Barksdale, right, at the police academy

Ithaca, N.Y. — In her role as a crisis negotiator, Ithaca police Inv. Christine Barksdale sometimes has to spend hours talking with suspects or barricaded subjects on the phone.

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What helps is that Barksdale – and other members of local law enforcement’s Critical Incident Negotiations Team — actually enjoy simply talking to others.

“I negotiated once with someone who said, ‘I could do this all day,’” Barksdale said. “I said, ‘Great, me too.’”

Barksdale spoke last week at the Citizens’ Police Academy about CINT along with Sgt. Debbie Lawrence and Deputy Peter Walker of the sheriff’s office.

Barksdale, right, at the police academy

All three stressed the importance of being able to talk and establish an empathetic connection with those in high-stress environments.

“Our gift is being able to talk to people,” Barksdale said.

Here are four other things we learned from the officers’ presentation:

1 — Crisis negotiations can be exhausting

Occasionally, even when there isn’t anybody on the other end, Ithaca police crisis negotiators have to keep speaking into one of their “throw phones” in the hope that the suspect will pick up.

“We could literally spend hours just talking to dead air, just trying to get someone to answer us,” Walker says.

That kind of work can be exhausting, which is why CINT has other negotiators prepared to switch in and out for others. (Of course, spending hours on the phone with a possibly hostile or apathetic interlocutor can be similarly draining.)

“When you talk to nothing to four hours, you get tired,” Walker said.

Walker, left; Barksdale, center; Lawrence, right. Photo courtesy of the IPD

2 — Never talk about “endings”

Deputy Walker noted that crisis negotiators try avoid saying that they want to “end” a crisis negotiation. Their preferred language, he says, is that they seek to “solve” a certain crisis.

“We never want to ‘end;’ we want to solve,” Walker says. “We don’t scream; we don’t threaten; we don’t get into arguments.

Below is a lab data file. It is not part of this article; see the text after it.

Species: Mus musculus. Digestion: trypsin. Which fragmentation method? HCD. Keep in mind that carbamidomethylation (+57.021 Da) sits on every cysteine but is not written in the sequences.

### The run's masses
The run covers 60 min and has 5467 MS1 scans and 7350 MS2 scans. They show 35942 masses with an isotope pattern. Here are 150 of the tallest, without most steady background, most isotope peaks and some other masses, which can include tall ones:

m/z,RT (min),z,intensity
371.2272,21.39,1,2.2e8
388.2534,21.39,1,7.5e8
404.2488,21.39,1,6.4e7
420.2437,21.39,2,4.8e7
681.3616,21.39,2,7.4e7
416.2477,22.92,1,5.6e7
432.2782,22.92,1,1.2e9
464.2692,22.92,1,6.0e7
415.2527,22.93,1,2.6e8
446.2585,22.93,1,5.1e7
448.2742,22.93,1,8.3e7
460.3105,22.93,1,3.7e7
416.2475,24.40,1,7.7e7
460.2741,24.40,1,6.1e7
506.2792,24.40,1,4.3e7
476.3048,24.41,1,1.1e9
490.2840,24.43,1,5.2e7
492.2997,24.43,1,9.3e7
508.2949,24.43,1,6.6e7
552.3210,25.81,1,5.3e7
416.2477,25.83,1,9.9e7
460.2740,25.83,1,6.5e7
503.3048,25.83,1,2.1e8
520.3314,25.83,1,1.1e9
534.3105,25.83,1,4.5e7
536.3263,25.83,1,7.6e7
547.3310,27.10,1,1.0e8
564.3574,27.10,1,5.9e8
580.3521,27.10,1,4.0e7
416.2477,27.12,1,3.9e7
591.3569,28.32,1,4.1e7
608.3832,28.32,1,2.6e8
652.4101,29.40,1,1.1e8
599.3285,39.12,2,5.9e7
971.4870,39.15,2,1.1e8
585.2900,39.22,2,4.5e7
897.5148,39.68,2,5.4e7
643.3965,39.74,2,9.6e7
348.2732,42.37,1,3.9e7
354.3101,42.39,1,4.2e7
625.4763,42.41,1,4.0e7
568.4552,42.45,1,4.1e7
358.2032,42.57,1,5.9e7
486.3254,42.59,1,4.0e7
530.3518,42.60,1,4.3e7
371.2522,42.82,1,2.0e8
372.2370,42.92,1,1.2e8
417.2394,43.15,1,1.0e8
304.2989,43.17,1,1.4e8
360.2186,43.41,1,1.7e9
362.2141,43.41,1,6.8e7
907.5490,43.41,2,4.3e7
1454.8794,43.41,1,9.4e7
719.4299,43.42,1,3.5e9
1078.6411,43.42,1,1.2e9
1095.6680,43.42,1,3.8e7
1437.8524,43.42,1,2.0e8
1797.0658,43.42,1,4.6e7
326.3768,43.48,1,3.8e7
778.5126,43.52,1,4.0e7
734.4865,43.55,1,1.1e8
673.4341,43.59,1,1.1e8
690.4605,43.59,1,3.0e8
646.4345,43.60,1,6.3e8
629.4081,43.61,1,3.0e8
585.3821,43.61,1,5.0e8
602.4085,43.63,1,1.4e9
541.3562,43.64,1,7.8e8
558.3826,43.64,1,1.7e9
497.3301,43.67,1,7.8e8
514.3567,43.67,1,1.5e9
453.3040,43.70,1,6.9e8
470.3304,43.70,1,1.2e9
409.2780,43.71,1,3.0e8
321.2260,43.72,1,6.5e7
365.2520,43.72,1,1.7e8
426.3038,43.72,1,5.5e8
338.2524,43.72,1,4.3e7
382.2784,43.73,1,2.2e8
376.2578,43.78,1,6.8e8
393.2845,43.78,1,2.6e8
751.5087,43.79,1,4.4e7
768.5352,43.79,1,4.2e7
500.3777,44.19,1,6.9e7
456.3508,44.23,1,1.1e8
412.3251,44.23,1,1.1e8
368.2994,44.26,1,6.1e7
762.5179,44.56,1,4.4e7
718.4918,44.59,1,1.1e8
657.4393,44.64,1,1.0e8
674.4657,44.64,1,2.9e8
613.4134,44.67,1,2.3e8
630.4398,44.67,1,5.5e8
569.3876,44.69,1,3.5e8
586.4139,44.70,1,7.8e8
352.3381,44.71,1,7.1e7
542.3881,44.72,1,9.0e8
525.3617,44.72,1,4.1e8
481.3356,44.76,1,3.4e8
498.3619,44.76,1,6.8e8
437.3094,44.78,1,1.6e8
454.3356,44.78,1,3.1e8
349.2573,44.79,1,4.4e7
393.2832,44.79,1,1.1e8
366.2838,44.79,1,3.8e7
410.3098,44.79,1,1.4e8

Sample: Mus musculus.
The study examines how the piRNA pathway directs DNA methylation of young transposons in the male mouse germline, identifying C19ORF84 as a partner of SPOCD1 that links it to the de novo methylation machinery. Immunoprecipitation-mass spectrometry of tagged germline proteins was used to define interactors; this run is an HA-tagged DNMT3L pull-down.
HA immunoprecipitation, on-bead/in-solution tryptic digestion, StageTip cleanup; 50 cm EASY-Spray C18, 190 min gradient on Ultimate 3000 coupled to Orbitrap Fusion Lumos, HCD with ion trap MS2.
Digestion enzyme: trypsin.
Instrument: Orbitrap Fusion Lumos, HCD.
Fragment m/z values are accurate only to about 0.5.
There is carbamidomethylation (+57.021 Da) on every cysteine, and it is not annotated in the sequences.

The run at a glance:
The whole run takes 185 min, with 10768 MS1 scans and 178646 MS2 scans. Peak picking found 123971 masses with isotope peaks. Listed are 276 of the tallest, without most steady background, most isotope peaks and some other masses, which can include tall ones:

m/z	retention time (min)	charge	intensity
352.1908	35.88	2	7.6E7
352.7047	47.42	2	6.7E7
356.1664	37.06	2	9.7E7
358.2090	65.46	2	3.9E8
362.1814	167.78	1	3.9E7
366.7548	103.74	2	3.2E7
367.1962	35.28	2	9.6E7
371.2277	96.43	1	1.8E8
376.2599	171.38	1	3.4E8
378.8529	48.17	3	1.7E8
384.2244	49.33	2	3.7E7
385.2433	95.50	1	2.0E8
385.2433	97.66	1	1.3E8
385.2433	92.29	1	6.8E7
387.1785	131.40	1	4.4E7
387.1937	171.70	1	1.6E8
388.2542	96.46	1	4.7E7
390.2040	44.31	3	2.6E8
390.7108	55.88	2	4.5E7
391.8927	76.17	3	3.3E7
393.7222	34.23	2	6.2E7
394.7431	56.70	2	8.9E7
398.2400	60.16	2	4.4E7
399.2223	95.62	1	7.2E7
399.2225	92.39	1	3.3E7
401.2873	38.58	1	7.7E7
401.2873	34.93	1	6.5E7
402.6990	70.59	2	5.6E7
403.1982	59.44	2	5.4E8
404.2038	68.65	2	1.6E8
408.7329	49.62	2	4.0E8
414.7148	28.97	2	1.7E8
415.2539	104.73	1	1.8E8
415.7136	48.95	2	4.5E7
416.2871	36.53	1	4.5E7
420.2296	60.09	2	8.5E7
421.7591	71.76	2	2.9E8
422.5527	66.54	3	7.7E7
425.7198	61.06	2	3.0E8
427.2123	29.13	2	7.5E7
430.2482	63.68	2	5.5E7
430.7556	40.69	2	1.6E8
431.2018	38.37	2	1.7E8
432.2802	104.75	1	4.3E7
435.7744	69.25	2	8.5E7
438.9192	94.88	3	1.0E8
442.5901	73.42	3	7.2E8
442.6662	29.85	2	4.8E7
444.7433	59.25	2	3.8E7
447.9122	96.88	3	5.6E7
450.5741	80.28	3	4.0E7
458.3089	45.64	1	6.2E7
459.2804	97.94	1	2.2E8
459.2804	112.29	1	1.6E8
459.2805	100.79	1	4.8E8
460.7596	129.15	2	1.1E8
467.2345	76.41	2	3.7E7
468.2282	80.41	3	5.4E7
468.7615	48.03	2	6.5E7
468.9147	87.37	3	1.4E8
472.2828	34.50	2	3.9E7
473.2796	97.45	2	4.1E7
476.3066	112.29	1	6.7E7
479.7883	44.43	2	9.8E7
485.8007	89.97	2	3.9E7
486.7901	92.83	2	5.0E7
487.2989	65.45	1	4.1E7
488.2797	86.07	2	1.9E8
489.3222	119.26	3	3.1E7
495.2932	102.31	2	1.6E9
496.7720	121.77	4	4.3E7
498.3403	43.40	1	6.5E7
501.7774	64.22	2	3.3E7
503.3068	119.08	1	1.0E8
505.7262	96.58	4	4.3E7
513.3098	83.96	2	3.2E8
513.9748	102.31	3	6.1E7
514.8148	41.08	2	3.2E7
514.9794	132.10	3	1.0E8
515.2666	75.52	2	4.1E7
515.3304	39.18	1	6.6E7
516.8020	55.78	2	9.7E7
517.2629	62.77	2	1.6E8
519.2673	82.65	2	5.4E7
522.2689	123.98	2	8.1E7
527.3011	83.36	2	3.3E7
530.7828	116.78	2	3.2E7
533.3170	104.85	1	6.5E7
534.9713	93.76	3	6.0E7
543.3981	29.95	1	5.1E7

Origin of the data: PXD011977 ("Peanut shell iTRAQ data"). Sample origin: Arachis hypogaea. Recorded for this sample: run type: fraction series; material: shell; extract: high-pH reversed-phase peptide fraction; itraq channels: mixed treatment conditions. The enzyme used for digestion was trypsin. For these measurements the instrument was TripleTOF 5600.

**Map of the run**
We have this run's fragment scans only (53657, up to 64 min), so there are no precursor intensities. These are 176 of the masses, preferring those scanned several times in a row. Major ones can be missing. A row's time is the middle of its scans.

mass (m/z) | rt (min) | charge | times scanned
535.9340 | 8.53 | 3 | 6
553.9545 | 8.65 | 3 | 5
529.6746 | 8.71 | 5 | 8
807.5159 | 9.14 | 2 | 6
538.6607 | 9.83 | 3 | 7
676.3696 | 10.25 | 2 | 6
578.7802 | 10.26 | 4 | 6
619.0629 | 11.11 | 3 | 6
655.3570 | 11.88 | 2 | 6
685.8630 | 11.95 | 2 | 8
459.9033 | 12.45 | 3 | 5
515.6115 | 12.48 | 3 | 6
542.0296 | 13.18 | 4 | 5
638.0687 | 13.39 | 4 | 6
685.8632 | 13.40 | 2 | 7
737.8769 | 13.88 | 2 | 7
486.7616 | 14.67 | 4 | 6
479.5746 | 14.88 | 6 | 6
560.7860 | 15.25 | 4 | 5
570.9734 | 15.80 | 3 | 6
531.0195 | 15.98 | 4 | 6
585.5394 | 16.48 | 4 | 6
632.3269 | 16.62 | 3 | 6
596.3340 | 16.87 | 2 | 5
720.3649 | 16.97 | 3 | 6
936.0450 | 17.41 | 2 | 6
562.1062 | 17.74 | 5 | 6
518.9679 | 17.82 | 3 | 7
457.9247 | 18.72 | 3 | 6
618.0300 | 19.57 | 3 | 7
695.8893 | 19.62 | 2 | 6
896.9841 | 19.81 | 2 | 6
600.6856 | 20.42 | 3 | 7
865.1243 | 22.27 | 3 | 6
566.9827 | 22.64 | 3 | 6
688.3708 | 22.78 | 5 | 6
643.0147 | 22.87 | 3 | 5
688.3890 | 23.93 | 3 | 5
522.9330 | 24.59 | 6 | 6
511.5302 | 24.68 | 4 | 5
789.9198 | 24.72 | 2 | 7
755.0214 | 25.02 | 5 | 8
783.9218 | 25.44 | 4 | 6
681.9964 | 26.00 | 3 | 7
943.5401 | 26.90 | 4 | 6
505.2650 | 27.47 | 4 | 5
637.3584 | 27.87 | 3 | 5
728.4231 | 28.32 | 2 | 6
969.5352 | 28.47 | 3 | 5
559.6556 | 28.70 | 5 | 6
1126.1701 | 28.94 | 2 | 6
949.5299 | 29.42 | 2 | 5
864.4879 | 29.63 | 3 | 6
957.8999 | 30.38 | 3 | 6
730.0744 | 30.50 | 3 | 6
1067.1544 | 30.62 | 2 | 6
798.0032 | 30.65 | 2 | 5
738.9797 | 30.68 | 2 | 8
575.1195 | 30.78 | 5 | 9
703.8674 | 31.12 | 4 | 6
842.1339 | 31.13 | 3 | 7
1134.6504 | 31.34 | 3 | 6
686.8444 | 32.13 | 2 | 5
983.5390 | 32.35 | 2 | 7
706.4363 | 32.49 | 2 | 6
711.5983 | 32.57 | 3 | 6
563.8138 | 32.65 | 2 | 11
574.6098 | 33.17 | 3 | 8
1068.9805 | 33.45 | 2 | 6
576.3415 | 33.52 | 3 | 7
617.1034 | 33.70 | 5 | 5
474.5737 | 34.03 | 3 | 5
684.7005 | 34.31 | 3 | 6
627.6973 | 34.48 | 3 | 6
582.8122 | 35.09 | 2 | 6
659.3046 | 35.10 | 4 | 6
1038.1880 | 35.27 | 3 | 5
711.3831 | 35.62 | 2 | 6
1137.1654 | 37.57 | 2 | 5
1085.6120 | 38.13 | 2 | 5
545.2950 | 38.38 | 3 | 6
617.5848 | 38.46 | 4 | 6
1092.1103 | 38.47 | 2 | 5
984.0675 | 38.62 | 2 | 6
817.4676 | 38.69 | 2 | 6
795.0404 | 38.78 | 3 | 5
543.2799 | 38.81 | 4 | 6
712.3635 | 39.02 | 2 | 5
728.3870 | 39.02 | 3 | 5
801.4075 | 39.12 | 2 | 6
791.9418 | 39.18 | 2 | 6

That may seem like a minor semantic distinction, but it’s important for informing the negotiators’ frame of mind.

3 — Different backgrounds

Sgt. Lawrence noted that one of the advantages of the CINT team is that its members come from different walks of life.

“We all have very different backgrounds and that’s been very, very useful as a team,” she says.

Lawrence in particular noted that Deputy Walker is a veteran of the military — and that this history sometimes allows him to establish crucially important connections with subjects.

“He can get a bond and a good communication going … you tap into different things like that and you get somewhat attached,” she says.

4 — Do they fulfill promises?

In general, crisis negotiators do try to fulfill their promises to suspects or those in barricaded situations, according to Deputy Walker.

Obviously, they can’t honor requests for illegal drugs — but negotiators have given suspects sips of beer if that’s what it takes them to resolve a situation peacefully, according to the negotiators.

Even the promise of one cigarette can be the difference between prolonging a situation and finding a resolution to a crisis, the negotiators said. “Something that simple,” Lawrence said, “could make a huge difference.”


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Jeff Stein

Jeff Stein is the founder and former editor of the Ithaca Voice.